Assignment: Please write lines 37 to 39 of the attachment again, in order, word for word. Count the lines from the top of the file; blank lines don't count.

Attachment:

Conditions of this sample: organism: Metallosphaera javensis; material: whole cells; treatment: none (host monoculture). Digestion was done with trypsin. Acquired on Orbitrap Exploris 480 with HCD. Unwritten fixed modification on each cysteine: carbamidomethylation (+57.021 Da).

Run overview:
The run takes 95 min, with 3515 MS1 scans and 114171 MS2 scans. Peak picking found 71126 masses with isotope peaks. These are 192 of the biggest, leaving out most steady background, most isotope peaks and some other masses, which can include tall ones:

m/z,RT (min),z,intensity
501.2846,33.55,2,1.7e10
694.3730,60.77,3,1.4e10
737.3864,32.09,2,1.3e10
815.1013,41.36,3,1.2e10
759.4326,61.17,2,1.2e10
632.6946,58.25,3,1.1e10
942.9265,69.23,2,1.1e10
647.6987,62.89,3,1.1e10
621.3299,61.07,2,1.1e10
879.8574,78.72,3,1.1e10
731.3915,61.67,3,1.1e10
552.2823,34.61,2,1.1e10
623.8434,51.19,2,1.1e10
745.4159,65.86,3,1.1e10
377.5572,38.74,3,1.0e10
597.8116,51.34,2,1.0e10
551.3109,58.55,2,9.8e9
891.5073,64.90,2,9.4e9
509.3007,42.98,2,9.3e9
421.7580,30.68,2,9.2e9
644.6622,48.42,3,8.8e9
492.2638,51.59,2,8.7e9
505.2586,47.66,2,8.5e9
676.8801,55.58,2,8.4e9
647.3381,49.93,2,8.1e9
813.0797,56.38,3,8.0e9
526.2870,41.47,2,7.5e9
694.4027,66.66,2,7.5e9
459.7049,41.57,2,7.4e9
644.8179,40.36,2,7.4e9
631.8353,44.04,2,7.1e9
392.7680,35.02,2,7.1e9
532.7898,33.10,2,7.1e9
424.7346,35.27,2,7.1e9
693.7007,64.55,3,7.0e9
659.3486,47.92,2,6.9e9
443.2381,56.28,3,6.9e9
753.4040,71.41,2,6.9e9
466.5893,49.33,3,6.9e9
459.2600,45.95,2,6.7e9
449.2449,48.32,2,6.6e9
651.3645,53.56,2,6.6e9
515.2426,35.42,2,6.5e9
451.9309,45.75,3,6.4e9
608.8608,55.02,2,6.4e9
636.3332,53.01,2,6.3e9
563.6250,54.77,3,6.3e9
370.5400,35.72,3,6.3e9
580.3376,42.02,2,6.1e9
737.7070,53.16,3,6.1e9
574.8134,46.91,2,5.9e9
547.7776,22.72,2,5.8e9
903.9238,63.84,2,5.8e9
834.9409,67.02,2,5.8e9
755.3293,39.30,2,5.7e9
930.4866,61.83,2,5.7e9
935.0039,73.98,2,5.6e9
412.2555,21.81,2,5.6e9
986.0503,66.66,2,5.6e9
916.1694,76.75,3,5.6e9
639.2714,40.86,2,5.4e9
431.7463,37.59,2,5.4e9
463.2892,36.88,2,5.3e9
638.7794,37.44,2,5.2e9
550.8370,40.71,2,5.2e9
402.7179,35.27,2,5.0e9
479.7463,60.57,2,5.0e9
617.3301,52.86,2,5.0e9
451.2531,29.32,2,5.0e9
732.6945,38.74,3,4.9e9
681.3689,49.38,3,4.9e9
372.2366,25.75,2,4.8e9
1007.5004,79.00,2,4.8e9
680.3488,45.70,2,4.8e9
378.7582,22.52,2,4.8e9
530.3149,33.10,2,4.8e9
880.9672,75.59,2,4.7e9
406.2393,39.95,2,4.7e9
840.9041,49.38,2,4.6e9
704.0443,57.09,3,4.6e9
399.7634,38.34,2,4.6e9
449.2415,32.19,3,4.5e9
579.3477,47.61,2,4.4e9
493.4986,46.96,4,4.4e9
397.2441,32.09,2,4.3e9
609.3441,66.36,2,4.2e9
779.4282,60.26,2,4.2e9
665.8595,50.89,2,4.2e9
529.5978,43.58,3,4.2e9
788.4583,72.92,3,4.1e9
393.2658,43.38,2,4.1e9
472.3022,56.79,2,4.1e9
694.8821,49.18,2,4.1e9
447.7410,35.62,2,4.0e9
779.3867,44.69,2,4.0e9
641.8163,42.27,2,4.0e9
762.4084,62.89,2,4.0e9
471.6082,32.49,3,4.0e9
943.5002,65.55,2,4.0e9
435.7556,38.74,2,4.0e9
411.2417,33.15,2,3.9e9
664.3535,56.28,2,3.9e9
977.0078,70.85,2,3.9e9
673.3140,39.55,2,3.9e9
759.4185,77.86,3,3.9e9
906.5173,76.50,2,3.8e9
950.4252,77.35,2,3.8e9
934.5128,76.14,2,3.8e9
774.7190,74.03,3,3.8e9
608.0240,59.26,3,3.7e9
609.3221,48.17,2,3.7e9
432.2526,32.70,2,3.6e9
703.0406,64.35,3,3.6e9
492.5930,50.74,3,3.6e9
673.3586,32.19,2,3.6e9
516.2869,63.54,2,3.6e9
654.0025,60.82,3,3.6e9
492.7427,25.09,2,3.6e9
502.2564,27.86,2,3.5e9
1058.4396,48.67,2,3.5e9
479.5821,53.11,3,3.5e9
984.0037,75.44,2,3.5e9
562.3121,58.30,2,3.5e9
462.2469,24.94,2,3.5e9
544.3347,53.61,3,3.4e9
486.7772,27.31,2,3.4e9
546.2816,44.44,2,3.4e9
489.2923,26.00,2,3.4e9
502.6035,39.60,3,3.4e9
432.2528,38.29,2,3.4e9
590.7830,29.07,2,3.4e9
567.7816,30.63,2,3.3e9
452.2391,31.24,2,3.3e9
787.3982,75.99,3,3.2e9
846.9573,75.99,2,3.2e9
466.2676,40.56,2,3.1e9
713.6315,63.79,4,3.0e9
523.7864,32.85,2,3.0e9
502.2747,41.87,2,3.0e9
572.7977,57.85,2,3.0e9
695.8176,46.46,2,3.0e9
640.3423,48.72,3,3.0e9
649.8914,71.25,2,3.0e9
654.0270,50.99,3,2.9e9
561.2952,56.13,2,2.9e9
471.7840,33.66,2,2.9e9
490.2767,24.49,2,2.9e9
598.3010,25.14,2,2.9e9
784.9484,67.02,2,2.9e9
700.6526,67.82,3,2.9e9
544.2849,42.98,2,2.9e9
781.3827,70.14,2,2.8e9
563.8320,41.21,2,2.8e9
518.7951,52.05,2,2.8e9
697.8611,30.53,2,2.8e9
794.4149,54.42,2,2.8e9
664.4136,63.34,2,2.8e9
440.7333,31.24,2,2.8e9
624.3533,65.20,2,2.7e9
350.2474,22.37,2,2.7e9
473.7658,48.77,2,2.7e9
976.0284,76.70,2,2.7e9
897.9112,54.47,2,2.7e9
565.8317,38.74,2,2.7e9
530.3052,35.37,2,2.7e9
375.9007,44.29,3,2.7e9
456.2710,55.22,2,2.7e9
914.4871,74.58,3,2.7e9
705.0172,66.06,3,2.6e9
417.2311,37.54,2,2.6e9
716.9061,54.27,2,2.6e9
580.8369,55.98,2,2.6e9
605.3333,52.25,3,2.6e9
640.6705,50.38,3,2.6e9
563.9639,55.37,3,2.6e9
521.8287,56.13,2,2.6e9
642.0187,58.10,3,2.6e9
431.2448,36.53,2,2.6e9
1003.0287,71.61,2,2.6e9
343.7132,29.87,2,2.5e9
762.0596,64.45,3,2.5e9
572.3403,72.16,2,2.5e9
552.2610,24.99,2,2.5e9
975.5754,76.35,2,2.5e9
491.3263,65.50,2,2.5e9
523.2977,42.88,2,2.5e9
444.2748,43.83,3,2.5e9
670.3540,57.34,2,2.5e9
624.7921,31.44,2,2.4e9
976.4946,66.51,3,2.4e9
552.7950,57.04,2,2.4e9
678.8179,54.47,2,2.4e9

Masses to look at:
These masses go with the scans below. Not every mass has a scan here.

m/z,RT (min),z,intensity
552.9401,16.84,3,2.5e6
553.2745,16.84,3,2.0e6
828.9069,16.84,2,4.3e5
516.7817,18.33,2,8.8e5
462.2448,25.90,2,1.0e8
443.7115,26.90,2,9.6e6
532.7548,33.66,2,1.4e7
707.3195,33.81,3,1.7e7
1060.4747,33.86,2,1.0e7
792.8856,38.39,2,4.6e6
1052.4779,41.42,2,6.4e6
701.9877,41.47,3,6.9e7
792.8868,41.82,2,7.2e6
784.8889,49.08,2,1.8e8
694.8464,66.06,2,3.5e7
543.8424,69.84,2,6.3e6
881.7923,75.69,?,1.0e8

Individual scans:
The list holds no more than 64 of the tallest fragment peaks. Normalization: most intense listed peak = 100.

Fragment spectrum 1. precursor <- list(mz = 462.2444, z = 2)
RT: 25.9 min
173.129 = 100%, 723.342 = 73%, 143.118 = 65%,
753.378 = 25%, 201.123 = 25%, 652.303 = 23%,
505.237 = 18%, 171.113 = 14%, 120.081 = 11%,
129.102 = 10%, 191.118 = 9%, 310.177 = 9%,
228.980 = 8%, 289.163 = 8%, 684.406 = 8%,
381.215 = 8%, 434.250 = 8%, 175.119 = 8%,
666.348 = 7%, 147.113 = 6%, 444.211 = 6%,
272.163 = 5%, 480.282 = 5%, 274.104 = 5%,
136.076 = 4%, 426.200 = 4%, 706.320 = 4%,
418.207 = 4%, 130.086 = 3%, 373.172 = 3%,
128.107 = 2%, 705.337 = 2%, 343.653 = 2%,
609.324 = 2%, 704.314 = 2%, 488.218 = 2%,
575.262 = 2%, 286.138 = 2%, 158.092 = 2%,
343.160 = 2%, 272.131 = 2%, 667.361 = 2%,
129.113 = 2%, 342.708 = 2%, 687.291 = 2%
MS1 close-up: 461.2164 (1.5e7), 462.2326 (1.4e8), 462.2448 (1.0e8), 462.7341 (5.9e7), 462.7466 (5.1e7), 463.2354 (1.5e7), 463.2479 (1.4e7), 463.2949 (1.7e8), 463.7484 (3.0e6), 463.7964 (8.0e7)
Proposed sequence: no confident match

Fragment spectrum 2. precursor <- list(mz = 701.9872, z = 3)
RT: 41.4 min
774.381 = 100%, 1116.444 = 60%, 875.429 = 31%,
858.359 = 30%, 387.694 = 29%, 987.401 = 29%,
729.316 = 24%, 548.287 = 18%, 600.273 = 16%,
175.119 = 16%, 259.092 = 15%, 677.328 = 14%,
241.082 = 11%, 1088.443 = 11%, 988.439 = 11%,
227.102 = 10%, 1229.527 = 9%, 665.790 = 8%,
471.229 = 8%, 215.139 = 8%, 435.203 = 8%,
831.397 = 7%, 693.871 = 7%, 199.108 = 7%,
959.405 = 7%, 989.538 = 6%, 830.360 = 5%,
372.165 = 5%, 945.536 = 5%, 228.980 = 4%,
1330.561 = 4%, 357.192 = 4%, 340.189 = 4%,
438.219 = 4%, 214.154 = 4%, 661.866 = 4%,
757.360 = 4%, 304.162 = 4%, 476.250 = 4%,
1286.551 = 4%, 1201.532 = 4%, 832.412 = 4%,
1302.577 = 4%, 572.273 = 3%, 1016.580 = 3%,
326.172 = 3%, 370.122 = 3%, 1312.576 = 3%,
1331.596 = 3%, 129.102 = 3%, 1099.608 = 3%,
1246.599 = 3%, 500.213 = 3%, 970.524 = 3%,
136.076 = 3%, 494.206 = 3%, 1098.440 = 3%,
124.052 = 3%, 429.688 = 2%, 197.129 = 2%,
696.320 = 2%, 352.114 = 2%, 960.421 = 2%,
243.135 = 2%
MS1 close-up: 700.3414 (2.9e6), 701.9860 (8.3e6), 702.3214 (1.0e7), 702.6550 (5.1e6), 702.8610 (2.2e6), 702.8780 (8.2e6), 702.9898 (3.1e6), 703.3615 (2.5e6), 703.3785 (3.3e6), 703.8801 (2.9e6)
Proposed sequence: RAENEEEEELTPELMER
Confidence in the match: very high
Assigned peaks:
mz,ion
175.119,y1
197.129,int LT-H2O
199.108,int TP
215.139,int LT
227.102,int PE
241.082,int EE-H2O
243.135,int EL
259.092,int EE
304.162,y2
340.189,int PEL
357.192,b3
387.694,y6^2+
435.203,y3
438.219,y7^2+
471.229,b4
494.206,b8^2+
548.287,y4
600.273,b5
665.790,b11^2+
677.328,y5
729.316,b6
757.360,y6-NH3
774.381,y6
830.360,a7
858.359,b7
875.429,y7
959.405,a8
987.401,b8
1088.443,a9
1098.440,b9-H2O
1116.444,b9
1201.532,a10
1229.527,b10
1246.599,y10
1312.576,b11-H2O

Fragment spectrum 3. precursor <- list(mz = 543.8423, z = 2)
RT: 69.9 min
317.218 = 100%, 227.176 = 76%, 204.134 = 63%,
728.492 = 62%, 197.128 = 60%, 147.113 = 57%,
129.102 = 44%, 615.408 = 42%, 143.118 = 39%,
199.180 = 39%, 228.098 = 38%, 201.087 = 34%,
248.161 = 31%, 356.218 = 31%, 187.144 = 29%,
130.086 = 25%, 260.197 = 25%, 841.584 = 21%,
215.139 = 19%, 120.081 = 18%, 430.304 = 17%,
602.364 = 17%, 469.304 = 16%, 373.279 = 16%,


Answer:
532.7898,33.10,2,7.1e9
424.7346,35.27,2,7.1e9
693.7007,64.55,3,7.0e9